Louise, October 4.
I will, as promised, dedicate this post to some positive examples of when data has enhanced human rights and global development.
One example, which is commonly mentioned in discussions like these, is big data in relation to the right to health. The right to health is rather broad and, as stated in the International Covenant on Economic, Social and Cultural Rights, includes medical access, equal care, the right to prevention, treatment and control of diseases, and broader development areas such as the right to water and food.
An explicit positive example of how big data enhances the right to health is, as pointed out by Spratt & Baker (2015:13), the so-called remote patient monitoring (RPM). In developing countries, where the lack of access to doctors is often a fact, data can enable RPM as it allows medical staff to monitor and help those in need without actually being close-by. Instead, they can provide adequate health care through smart devices.
In addition, from a development perspective, there are according to Spratt & Baker (2015:22) strong indicators that the collection and analysis of big data from different sources could, in powerful systems, be used to warn people of issues such as natural or humanitarian disasters, famine, outbreaks of diseases, and other issues related to human security.
In my work, which relates a lot closer to the International Covenant on Civil and Political Rights, I have perceived big data usage as more tied to repression than to justice. But when looking closer at the positive examples of how big data can be used, I must admit that I am a bit amazed.
I recently came in contact with the term citizen-generated data – data in the hands of the people. According to the network CIVICUS, this is data that civil society actors collect or produce in order to “monitor, demand or drive change on issues that affect them”. An initiative which has been started by the network is called DataShift, which monitors the sustainable development goals and increases government accountability so that the voices of the people can influence national and global policy in order for the most marginalised people to be heard by the most powerful.
When data ends up in the hands of the people who want to bring about change, I can truly see how also civil and political rights can gain from it. Let us return to the example of the Kenyan organisation Ushahidi, which I mentioned in my last post. To me, this is one of the most impressive examples of how ICT and data can prevent human rights abuses such as election violence and potential mass atrocities. The organisation is one of the most vocal groups in the East African region when it comes to applying ICT in relation to human rights, development and human security. According to the organisation, the goal is to “create the simplest way of aggregating information from the public for use in crisis response”.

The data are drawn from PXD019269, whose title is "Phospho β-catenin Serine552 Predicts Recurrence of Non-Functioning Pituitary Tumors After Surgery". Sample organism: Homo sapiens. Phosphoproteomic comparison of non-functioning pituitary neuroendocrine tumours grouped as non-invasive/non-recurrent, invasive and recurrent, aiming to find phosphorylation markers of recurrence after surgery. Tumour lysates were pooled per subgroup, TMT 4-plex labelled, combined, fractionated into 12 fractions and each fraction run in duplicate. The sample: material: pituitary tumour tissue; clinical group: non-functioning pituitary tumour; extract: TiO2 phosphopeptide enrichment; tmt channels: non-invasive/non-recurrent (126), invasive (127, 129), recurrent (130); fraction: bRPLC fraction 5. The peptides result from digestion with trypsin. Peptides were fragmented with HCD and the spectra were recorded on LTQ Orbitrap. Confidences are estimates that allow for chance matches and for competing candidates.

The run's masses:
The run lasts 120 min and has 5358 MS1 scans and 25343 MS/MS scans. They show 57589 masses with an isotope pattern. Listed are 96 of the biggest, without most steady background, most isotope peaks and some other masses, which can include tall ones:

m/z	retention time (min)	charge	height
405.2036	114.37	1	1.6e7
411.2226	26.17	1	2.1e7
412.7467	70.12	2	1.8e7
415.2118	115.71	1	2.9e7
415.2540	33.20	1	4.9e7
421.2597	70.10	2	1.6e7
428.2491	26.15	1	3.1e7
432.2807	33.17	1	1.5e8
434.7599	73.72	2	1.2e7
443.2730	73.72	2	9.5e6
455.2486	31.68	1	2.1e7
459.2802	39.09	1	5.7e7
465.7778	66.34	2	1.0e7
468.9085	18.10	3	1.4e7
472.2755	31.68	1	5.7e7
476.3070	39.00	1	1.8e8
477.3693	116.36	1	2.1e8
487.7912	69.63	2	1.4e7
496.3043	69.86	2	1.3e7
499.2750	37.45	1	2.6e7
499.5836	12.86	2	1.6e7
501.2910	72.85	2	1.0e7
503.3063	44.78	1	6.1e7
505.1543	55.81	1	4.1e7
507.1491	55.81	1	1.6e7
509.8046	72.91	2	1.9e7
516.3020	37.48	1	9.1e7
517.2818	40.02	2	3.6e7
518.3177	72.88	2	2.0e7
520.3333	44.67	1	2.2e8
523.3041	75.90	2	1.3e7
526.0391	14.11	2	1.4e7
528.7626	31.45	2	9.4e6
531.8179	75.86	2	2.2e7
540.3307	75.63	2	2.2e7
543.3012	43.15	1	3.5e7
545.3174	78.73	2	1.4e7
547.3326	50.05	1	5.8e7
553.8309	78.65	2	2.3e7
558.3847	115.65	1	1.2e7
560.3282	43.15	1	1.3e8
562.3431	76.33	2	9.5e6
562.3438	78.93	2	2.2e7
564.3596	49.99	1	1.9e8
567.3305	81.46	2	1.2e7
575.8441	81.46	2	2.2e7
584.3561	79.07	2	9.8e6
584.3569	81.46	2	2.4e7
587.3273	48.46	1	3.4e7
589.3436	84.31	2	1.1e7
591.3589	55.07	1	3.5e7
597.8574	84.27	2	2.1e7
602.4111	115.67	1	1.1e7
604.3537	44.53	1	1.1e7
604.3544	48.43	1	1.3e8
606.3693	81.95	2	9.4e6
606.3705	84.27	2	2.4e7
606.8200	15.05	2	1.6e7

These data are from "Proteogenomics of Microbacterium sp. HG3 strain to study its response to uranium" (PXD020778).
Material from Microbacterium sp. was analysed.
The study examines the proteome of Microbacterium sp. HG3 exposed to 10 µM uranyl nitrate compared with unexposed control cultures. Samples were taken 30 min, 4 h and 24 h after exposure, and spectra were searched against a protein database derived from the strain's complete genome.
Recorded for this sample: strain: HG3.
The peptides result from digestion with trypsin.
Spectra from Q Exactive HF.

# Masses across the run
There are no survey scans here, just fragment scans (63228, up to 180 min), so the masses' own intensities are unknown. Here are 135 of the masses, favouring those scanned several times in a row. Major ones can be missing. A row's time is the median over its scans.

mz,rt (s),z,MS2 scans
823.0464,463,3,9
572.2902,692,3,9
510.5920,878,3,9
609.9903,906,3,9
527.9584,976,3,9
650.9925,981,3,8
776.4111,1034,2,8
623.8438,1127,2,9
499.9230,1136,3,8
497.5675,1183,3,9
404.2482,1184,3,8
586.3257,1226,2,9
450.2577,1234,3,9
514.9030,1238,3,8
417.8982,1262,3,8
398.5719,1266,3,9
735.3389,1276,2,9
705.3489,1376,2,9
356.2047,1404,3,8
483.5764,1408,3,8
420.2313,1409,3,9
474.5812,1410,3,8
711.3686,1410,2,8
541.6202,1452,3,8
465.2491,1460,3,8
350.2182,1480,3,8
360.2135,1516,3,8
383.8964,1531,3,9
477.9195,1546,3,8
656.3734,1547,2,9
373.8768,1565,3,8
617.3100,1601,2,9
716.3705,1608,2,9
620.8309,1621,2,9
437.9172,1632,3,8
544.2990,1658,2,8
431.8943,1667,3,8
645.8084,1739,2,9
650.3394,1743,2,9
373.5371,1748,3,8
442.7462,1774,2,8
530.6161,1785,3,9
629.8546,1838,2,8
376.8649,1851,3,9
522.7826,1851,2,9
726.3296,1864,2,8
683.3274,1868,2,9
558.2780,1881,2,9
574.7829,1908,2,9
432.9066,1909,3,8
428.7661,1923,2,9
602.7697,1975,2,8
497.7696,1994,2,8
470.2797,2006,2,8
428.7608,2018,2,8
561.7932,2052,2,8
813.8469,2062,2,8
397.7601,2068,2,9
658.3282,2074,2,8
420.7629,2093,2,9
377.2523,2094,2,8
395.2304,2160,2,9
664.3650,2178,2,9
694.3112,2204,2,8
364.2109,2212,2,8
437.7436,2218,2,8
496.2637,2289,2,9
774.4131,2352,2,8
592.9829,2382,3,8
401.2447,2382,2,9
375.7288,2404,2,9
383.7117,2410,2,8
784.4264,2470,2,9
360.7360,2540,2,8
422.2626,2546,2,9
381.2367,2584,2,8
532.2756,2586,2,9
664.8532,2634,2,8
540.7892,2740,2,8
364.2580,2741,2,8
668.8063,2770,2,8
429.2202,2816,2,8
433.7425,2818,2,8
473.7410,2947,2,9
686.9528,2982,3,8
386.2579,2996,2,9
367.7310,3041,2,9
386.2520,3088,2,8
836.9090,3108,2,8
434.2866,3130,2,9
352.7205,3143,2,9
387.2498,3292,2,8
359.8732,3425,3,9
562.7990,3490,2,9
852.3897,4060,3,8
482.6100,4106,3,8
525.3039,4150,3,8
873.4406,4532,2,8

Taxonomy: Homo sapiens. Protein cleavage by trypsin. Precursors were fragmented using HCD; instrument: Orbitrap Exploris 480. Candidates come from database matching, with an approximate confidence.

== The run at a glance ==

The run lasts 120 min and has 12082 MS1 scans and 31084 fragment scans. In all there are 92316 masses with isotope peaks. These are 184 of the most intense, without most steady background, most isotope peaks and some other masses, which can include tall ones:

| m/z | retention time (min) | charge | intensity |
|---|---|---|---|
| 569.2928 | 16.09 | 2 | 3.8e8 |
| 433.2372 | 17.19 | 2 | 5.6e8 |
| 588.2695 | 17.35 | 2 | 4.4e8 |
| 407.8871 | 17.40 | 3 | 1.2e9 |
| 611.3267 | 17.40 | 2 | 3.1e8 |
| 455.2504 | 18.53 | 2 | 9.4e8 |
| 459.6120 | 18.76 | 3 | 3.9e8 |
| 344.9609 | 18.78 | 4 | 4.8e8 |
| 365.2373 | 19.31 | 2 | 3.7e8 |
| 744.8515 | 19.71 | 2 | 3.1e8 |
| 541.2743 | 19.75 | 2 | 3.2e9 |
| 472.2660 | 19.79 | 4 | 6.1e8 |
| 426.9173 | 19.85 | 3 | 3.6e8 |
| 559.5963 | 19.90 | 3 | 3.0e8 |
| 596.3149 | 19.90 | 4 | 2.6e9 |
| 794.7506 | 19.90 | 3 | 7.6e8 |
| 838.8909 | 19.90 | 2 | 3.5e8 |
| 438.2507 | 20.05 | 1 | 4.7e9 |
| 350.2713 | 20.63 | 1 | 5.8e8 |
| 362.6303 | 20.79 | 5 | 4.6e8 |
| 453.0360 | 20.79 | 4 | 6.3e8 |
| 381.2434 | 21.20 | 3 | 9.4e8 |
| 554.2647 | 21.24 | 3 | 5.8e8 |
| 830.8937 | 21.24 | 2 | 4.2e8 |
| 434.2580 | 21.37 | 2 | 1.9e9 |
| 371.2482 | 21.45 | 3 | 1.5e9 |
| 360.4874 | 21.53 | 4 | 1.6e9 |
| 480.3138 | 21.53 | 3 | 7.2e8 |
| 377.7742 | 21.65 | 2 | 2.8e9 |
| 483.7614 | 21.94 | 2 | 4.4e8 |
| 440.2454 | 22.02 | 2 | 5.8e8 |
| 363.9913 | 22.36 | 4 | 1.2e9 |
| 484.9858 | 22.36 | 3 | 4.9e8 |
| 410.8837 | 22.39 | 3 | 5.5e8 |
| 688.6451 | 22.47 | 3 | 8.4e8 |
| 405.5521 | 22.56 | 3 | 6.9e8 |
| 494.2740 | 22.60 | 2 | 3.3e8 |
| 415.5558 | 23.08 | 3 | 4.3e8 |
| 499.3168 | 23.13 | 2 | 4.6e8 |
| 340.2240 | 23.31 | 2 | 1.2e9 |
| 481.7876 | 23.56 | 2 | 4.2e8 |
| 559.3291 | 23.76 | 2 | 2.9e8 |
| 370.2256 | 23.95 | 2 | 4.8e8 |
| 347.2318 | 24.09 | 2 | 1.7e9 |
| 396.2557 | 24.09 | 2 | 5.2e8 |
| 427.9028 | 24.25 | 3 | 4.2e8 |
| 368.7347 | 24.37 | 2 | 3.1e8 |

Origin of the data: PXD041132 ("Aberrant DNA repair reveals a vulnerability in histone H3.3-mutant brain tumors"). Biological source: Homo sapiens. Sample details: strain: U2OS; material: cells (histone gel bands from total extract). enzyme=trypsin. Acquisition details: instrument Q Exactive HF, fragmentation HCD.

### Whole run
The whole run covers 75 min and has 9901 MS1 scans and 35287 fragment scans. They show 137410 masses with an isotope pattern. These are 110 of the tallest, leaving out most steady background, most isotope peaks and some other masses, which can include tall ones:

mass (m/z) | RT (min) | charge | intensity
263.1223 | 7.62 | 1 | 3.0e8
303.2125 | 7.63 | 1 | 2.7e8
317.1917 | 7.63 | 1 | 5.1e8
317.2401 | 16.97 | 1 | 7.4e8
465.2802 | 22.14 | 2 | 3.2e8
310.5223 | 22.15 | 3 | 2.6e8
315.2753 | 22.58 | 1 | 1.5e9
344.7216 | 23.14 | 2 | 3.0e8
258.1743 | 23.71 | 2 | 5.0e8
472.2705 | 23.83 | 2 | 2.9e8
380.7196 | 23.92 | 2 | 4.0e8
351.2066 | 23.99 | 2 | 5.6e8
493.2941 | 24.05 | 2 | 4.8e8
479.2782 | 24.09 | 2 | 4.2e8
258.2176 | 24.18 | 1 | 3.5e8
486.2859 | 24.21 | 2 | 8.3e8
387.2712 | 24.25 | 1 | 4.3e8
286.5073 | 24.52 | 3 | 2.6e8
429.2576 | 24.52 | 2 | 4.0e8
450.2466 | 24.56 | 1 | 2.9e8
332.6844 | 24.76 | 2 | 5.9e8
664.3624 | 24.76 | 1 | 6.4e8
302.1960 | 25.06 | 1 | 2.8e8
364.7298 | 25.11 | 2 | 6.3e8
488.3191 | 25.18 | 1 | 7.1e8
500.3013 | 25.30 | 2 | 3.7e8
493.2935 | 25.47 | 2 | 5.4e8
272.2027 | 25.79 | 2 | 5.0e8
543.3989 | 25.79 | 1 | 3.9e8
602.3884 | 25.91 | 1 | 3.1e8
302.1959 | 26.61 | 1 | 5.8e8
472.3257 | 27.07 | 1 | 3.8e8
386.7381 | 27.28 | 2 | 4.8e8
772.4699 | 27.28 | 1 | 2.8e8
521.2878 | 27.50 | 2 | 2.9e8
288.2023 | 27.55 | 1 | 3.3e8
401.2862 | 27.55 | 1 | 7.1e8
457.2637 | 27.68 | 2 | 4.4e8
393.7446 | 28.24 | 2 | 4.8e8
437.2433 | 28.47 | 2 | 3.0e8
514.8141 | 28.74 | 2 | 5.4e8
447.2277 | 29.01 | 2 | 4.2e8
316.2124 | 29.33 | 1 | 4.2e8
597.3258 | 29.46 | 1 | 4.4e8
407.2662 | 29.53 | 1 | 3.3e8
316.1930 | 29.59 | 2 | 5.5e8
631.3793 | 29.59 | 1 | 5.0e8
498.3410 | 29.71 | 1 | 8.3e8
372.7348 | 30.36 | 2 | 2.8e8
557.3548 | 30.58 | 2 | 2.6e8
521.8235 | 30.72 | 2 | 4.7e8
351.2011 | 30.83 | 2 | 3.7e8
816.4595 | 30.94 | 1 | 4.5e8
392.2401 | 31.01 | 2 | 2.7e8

Using the concept of crowdsourcing for social activism and public accountability, the organisation has created a model that has later been used for mapping not only election violence but also enhance humanitarian response in the crisis such as the Haiti earthquake and tracking malaria, Ebola and other diseases. The model has been coined as Activist Mapping, which is described as a combination of social activism, citizen journalism and geospatial information. What is great with Ushahidi is that it is, as also pointed out by Read, Taithe and Mac Ginty (2016:10), a typical example of when the information sharing is conducted on a horizontal level, meaning that citizens themselves have been able to use ICT and new media to inform and warn each other about urgent and often violent situations.
HarassMap is another example that is tied to the organisation Ushahidi. It is a volunteer-based initiative which aims to combat sexual harassment in Egypt. By collecting data that make up an online map, the hope is that the information can serve as a point of reference for “occurrences of incidents, positive interventions and available services” such as for example legal assistance.
It is clear that there is not only one but several examples of how data and ICT can be used to enhance or improve the respect for human rights. What I find interesting and relevant in all above-mentioned examples is the large focus on sharing. According to Spratt & Baker (2015:7), this phenomenon, in combination with the emergence of the internet, is one of the several improvements that enable data to be effective and have a real impact on human rights.
To finish off, I would like to return to a key point that I made in my last post. The effectiveness and “goodness” of big data depends to a large extent in whose hands it is placed. In my next post, I will discuss what happens when data slip through the hands of the people and instead ends up in the control of repressive actors.
Until then, do feel free to comment and share your thoughts.